Columbus, Ohio

Senior Member

Joined: 03/27/2002

View Profile



Good Sam RV Club Member

Offline
Posted: 03/13/19 05:00am Link  |  Quote  |  Print  |  Notify Moderator

I usually start my propane fridge the night before I leave to get cold. I couldn't do that I think with a residential fridge as I have mine in a storage lot.



2010 F350 CC Lariat 4x4 Short Bed
2011 Crusader 298BDS 5th Wheel
Reese 16K

sgfrye

north carolina

Senior Member

Joined: 06/27/2017

View Profile



Good Sam RV Club Member

Offline
Posted: 03/13/19 06:48am Link  |  Quote  |  Print  |  Notify Moderator

i've had both. pros and cons both ways.

current TT is propane

main thing is how you camp. always use shorepower? boondock or dry camp most often?


residential
pros
1> SPACE. loved the residential we had. much more cubic space. the newer residential fridges are generally energy efficient. i had a 1200 watt inverter and 2 wally world 12v deep cycles. always plenty of power to run off those for a minimum of 24 hours without recharging or going below 50 percent battery charge. we do not boondock or dry camp. i would have fridge cold and running in our driveway and load up food night before we left.

cons
need alot of battery power and way to recharge if dry camping.


current TT is propane

I do like it for the convenience of running off propane if needed off shorepower and traveling down the road. just the wife and i so we can make the smaller cubic space work for us when loading up food for the trip. just takes a bit more planning. i will say the propane fridge seems to be easier to keep at constant temps in fridge and freezer with out much adjusting. 35degree in fridge and zero degree in freezer. the residential fridge seemed to be more sensitive to outside temps. in colder times of the year had to keep adjusting temps down to keep from freezing food in fridge part, in hot weather had to adjust for that also.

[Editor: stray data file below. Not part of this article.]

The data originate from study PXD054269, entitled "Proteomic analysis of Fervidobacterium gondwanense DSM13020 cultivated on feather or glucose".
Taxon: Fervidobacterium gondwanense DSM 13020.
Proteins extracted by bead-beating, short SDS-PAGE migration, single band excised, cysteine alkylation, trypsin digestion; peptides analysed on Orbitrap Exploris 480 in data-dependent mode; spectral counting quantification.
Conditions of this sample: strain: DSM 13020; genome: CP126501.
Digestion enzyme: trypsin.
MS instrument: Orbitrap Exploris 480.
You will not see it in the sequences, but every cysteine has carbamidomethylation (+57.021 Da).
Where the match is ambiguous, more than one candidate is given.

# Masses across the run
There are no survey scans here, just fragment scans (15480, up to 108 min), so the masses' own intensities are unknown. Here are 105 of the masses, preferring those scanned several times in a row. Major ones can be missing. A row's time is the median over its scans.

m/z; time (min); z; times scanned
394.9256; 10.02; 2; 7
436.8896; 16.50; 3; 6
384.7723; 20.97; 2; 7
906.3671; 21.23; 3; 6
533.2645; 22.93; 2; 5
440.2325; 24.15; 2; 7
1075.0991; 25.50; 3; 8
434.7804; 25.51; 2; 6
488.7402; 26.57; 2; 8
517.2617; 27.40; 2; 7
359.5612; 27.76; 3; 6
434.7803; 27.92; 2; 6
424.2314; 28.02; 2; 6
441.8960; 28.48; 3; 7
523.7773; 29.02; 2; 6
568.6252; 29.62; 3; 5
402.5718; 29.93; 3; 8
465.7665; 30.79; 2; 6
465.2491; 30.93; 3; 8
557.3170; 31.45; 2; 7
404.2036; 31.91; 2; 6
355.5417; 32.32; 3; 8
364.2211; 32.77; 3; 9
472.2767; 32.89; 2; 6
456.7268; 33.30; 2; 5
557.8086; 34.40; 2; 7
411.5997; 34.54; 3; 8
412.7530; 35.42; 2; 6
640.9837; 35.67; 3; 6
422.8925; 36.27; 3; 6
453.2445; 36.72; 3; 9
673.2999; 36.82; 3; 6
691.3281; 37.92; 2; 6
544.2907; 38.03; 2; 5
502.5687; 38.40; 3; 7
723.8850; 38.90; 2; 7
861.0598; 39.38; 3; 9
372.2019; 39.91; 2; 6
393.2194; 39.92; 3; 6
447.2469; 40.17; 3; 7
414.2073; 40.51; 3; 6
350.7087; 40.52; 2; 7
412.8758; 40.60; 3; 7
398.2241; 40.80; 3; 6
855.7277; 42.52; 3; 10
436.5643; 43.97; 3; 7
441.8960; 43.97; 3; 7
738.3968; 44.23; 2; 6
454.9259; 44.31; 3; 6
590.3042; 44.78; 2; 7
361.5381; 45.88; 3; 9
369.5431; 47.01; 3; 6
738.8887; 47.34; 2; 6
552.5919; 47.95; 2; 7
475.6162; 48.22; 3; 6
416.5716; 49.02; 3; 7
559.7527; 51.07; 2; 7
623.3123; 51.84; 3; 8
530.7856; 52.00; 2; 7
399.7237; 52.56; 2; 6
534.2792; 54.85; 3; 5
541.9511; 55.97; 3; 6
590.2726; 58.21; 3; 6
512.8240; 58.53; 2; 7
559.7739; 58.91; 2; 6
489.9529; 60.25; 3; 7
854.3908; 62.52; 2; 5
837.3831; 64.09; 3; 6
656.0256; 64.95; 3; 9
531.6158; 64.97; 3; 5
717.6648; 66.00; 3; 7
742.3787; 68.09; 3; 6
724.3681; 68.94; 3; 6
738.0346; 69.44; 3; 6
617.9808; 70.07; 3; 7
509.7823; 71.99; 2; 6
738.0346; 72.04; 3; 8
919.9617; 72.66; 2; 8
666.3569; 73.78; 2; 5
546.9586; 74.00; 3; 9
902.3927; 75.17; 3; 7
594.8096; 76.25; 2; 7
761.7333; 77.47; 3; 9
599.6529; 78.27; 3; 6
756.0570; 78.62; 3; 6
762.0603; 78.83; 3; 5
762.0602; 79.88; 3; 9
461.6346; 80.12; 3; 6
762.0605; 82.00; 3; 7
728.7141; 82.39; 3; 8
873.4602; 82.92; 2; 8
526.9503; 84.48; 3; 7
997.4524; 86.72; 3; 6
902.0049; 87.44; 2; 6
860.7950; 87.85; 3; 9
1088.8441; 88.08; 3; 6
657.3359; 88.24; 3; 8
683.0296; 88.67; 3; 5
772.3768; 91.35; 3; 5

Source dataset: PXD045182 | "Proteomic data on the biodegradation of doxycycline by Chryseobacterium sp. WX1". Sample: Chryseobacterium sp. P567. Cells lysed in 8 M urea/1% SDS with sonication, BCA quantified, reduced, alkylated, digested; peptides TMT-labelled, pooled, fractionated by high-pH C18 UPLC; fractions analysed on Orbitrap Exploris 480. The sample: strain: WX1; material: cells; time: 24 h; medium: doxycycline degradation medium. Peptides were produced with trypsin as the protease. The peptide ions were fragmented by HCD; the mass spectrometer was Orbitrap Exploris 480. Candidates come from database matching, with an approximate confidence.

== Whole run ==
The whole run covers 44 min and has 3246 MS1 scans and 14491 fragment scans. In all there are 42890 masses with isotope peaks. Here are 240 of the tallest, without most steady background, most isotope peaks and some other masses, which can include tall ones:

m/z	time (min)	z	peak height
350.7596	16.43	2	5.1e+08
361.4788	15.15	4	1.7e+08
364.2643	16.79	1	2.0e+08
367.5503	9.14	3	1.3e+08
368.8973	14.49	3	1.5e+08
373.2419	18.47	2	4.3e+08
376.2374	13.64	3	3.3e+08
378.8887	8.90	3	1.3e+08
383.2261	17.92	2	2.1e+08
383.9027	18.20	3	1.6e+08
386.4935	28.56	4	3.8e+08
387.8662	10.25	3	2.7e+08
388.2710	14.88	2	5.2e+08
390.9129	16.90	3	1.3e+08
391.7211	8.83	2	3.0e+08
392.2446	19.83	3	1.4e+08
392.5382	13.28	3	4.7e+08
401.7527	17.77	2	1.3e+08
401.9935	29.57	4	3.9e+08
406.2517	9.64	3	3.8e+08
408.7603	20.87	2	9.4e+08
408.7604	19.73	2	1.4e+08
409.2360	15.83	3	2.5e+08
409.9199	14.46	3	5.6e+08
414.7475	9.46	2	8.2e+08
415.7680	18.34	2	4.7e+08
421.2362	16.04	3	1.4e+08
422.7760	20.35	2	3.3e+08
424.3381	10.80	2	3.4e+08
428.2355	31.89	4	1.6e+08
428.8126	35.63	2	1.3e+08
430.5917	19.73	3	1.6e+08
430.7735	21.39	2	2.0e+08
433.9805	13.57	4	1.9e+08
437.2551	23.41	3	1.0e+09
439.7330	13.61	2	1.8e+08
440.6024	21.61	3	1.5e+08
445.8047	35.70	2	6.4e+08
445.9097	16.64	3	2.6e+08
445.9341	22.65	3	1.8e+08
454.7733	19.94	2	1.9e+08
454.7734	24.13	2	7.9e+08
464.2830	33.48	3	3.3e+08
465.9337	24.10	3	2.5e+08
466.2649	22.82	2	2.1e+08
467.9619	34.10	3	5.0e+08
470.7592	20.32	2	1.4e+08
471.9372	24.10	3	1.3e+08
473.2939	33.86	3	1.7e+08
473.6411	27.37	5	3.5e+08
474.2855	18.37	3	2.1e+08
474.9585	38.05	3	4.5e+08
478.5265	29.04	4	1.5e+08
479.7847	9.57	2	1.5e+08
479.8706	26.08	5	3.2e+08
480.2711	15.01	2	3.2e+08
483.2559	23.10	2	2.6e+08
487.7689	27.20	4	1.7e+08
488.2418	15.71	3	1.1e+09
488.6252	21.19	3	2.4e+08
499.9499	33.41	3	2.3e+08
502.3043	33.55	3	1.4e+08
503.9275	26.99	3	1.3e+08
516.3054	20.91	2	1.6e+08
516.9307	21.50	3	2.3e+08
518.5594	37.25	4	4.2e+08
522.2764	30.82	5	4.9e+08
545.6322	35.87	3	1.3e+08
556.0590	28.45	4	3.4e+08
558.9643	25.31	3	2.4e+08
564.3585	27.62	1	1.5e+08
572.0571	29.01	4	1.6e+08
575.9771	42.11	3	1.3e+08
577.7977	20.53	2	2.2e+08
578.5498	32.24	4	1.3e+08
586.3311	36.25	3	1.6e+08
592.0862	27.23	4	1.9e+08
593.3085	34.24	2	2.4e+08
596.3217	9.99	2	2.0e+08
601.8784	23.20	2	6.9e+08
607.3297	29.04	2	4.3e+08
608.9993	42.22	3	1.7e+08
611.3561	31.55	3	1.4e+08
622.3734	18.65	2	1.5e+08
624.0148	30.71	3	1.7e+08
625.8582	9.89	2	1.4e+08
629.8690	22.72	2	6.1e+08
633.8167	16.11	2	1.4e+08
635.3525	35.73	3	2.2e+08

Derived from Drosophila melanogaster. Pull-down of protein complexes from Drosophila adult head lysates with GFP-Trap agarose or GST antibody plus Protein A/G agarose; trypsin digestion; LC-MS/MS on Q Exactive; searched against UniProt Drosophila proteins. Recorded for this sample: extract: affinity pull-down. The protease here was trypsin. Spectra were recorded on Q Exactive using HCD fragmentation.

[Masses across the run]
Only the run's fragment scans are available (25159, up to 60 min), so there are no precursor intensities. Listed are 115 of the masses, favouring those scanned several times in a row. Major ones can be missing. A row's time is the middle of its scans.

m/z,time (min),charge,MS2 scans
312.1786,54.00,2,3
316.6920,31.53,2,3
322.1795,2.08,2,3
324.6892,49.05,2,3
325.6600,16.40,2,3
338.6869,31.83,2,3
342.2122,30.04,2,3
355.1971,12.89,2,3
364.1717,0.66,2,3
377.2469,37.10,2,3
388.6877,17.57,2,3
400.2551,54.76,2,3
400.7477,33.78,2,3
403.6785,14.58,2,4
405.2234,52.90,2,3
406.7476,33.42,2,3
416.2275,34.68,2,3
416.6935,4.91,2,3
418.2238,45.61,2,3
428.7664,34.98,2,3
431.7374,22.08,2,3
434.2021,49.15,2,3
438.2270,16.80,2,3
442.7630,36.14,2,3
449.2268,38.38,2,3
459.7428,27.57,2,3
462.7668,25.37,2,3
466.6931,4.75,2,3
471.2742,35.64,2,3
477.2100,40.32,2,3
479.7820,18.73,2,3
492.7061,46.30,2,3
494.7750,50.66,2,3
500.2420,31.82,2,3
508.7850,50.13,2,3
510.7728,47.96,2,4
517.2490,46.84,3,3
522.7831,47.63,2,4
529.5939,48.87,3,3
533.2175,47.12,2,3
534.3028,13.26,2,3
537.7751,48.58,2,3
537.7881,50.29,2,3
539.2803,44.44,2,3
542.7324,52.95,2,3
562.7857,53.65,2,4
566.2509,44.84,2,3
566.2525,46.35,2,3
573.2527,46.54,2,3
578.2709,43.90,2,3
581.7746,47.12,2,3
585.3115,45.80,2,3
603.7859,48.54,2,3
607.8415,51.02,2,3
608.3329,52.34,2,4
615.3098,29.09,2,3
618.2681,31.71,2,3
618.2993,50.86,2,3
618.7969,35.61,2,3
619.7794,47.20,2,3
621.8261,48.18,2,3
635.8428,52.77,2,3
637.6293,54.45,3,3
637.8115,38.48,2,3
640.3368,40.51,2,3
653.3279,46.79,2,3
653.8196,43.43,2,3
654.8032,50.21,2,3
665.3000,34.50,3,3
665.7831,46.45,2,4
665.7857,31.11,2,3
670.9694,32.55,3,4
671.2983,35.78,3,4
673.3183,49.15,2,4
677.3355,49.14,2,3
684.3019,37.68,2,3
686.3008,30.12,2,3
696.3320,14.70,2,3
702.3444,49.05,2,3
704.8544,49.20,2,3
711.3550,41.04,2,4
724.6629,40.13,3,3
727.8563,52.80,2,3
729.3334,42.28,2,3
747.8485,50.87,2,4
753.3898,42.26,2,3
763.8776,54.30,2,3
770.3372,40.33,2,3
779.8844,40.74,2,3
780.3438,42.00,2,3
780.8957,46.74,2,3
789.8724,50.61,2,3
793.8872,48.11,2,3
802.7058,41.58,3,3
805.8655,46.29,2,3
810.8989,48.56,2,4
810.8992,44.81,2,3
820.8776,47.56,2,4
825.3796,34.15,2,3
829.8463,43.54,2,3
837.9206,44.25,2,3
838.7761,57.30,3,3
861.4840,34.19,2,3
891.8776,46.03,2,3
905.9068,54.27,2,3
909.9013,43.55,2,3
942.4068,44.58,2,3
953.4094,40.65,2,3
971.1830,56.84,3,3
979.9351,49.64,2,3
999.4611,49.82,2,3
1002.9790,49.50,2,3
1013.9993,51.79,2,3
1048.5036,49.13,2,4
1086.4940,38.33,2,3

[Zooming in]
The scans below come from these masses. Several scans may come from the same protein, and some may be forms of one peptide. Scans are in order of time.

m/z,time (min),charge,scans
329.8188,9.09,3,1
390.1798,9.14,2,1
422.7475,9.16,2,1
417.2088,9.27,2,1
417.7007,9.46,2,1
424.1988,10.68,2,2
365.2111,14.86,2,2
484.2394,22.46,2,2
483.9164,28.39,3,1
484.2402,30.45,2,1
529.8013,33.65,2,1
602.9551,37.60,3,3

deltabravo

Spokane, WA

Senior Member

Joined: 09/08/2003

View Profile


Offline
Posted: 03/13/19 07:03am Link  |  Quote  |  Print  |  Notify Moderator

Residential fridge adds a lot of weight to an RV.

They require a a good sized battery bank, which RV dealers don't provide.... at most, RV dealers will include 2 batteries from what I've seen. That probably isn't enough to run the fridge more than about 12 hours.

If you dry camp, residential fridge will be tough to keep running unless you have a big battery bank, solar and/or generator.